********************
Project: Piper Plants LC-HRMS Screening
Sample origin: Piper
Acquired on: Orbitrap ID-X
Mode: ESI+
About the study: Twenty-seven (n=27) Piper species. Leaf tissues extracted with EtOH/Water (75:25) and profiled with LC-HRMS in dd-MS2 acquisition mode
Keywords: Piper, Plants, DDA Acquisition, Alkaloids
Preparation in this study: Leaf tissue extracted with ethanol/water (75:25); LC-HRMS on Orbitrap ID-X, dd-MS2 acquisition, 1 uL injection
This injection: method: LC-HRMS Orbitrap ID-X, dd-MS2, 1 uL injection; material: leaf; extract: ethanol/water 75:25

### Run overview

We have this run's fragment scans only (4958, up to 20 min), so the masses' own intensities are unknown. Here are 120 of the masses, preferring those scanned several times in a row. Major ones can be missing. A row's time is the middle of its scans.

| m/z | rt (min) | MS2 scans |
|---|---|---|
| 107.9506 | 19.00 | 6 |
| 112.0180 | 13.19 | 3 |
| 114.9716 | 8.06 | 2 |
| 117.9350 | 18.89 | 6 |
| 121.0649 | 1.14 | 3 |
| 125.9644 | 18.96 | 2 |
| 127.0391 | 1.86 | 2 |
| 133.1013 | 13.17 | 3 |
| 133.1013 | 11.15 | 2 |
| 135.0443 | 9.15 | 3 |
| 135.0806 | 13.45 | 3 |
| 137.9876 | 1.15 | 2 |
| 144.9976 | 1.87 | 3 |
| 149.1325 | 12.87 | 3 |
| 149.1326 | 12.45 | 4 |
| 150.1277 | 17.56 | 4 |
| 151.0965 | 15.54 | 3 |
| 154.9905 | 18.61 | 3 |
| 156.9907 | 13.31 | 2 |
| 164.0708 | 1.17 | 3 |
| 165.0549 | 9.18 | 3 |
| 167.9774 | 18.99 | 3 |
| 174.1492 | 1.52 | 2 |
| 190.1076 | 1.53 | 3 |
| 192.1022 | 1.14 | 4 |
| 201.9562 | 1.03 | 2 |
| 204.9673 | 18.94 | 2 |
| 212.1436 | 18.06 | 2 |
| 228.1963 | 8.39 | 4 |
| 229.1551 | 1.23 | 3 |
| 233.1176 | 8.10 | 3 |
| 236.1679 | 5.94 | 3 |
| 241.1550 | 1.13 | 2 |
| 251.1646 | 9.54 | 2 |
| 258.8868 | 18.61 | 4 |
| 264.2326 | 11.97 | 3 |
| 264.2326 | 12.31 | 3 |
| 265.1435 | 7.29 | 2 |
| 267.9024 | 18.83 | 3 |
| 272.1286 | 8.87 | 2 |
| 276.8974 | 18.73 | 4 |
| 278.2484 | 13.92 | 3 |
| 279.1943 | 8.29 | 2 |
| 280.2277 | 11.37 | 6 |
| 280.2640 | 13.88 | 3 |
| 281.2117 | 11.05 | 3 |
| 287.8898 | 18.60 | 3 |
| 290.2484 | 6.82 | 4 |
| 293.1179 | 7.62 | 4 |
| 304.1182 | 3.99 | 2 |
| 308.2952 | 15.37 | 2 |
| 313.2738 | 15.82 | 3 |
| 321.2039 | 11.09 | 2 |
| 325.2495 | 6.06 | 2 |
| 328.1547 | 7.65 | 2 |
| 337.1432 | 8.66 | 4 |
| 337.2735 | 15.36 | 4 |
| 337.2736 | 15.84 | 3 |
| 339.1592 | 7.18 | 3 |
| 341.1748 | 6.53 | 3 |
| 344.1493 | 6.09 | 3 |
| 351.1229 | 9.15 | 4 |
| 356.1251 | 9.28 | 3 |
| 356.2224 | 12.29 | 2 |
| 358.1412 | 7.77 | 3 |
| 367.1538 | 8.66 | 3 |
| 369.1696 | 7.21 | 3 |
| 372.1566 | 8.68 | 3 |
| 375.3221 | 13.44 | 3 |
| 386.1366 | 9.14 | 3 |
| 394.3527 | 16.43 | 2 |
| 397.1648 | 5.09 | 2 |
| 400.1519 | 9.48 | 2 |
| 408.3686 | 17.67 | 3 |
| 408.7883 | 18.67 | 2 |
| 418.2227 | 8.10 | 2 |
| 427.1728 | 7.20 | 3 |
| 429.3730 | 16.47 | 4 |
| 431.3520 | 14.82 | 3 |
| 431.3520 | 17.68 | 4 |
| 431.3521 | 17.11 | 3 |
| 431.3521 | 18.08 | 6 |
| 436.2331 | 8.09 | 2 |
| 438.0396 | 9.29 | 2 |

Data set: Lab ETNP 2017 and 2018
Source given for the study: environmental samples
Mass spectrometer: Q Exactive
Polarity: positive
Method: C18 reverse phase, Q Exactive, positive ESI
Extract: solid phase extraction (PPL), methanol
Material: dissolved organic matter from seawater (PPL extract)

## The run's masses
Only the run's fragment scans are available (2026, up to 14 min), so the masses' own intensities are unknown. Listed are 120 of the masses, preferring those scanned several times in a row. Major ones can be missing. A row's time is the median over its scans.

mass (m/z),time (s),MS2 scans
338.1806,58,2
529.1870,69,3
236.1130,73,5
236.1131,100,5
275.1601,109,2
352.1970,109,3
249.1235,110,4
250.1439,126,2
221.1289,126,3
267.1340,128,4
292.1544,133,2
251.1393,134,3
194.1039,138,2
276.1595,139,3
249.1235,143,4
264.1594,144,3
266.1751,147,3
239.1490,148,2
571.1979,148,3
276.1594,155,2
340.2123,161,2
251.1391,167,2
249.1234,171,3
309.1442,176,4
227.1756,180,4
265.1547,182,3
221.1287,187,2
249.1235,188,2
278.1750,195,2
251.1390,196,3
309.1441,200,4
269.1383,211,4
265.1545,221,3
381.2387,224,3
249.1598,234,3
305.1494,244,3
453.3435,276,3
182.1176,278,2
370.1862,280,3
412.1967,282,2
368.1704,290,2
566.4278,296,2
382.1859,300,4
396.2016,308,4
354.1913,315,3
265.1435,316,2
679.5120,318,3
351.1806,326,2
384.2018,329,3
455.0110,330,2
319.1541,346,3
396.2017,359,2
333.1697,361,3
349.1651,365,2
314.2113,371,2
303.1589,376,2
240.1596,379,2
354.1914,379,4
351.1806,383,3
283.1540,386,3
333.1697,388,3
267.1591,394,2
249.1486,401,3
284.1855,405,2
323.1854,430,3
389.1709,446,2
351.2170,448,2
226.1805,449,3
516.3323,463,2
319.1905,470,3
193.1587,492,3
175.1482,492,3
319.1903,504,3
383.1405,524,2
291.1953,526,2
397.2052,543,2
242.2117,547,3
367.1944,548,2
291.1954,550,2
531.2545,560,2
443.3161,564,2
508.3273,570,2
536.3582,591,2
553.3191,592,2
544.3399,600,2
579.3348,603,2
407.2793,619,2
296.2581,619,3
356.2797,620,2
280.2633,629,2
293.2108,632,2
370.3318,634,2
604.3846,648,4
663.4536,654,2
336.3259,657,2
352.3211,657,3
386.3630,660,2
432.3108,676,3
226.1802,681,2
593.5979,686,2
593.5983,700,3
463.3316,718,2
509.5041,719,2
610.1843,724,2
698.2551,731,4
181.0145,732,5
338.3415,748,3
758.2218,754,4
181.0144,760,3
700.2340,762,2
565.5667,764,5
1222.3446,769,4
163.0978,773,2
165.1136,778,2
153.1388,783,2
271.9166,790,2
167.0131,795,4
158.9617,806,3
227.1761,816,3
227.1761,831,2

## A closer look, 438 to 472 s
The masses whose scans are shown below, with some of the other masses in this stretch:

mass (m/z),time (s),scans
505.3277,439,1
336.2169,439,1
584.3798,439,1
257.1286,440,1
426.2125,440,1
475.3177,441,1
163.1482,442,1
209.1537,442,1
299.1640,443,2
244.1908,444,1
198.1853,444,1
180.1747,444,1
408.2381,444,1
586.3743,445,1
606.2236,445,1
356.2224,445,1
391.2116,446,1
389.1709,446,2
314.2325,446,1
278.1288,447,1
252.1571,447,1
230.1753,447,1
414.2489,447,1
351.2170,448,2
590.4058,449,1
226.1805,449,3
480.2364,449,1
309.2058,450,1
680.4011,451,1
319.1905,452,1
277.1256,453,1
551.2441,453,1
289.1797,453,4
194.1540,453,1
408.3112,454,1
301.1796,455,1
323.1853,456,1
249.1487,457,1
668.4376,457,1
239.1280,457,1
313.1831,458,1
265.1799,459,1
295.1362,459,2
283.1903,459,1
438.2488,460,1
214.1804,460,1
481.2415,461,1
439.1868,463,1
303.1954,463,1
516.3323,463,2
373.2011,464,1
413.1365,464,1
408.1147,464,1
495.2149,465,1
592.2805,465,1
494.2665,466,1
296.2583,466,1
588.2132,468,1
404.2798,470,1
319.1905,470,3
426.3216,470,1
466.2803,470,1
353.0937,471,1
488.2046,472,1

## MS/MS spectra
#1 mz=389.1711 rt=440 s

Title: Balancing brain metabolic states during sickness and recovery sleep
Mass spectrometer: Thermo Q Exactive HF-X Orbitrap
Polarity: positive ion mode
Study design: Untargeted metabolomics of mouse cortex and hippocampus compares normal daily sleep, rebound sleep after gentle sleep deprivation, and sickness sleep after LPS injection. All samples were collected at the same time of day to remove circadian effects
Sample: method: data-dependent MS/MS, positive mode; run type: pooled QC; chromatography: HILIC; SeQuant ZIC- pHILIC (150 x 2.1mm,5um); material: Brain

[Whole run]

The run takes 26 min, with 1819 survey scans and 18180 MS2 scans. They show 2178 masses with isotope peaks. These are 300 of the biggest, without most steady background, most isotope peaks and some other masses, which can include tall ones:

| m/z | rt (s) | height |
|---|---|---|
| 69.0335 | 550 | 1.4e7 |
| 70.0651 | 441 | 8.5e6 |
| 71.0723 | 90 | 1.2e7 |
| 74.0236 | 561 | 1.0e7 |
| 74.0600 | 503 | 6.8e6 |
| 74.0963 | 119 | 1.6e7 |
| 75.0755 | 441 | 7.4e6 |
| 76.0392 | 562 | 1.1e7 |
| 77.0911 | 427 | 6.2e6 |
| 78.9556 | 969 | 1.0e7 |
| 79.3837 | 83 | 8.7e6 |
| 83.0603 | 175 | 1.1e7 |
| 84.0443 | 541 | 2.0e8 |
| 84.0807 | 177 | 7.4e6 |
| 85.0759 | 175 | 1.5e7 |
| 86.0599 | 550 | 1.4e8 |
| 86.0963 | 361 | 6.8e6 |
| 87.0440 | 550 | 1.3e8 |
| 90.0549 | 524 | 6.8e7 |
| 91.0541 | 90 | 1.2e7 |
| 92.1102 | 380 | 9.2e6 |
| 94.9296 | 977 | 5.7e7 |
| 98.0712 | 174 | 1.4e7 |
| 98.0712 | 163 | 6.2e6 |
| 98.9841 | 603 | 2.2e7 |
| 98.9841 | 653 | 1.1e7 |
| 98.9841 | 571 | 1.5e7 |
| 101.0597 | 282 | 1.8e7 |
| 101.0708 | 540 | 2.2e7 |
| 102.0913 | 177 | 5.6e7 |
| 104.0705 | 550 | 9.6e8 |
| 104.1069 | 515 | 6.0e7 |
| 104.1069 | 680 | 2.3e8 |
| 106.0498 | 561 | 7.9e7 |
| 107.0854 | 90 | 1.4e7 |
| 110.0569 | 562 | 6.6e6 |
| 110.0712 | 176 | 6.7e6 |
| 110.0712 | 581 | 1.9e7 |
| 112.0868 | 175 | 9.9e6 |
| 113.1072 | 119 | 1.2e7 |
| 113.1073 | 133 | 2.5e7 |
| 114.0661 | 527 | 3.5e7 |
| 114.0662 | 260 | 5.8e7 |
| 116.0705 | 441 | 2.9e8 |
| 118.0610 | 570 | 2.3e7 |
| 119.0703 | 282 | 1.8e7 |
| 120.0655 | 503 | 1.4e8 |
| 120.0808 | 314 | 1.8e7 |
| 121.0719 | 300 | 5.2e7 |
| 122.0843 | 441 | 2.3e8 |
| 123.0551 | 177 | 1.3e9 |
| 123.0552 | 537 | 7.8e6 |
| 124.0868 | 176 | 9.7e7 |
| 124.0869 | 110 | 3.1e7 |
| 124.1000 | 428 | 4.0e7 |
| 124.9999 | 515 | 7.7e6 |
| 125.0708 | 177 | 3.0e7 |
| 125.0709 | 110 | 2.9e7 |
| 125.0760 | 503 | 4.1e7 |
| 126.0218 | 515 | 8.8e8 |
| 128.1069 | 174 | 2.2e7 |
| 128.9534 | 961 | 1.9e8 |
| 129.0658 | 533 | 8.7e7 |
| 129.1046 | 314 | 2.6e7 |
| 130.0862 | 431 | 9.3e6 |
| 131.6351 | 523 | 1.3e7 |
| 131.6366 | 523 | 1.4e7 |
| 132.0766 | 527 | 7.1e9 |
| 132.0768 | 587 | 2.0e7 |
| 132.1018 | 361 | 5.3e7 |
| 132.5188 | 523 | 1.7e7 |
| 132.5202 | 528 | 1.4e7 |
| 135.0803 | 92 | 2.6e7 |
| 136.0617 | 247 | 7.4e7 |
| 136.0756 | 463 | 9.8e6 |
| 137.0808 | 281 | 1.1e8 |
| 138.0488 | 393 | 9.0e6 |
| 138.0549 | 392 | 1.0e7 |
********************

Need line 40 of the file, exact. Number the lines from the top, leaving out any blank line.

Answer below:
| 212.1436 | 18.06 | 2 |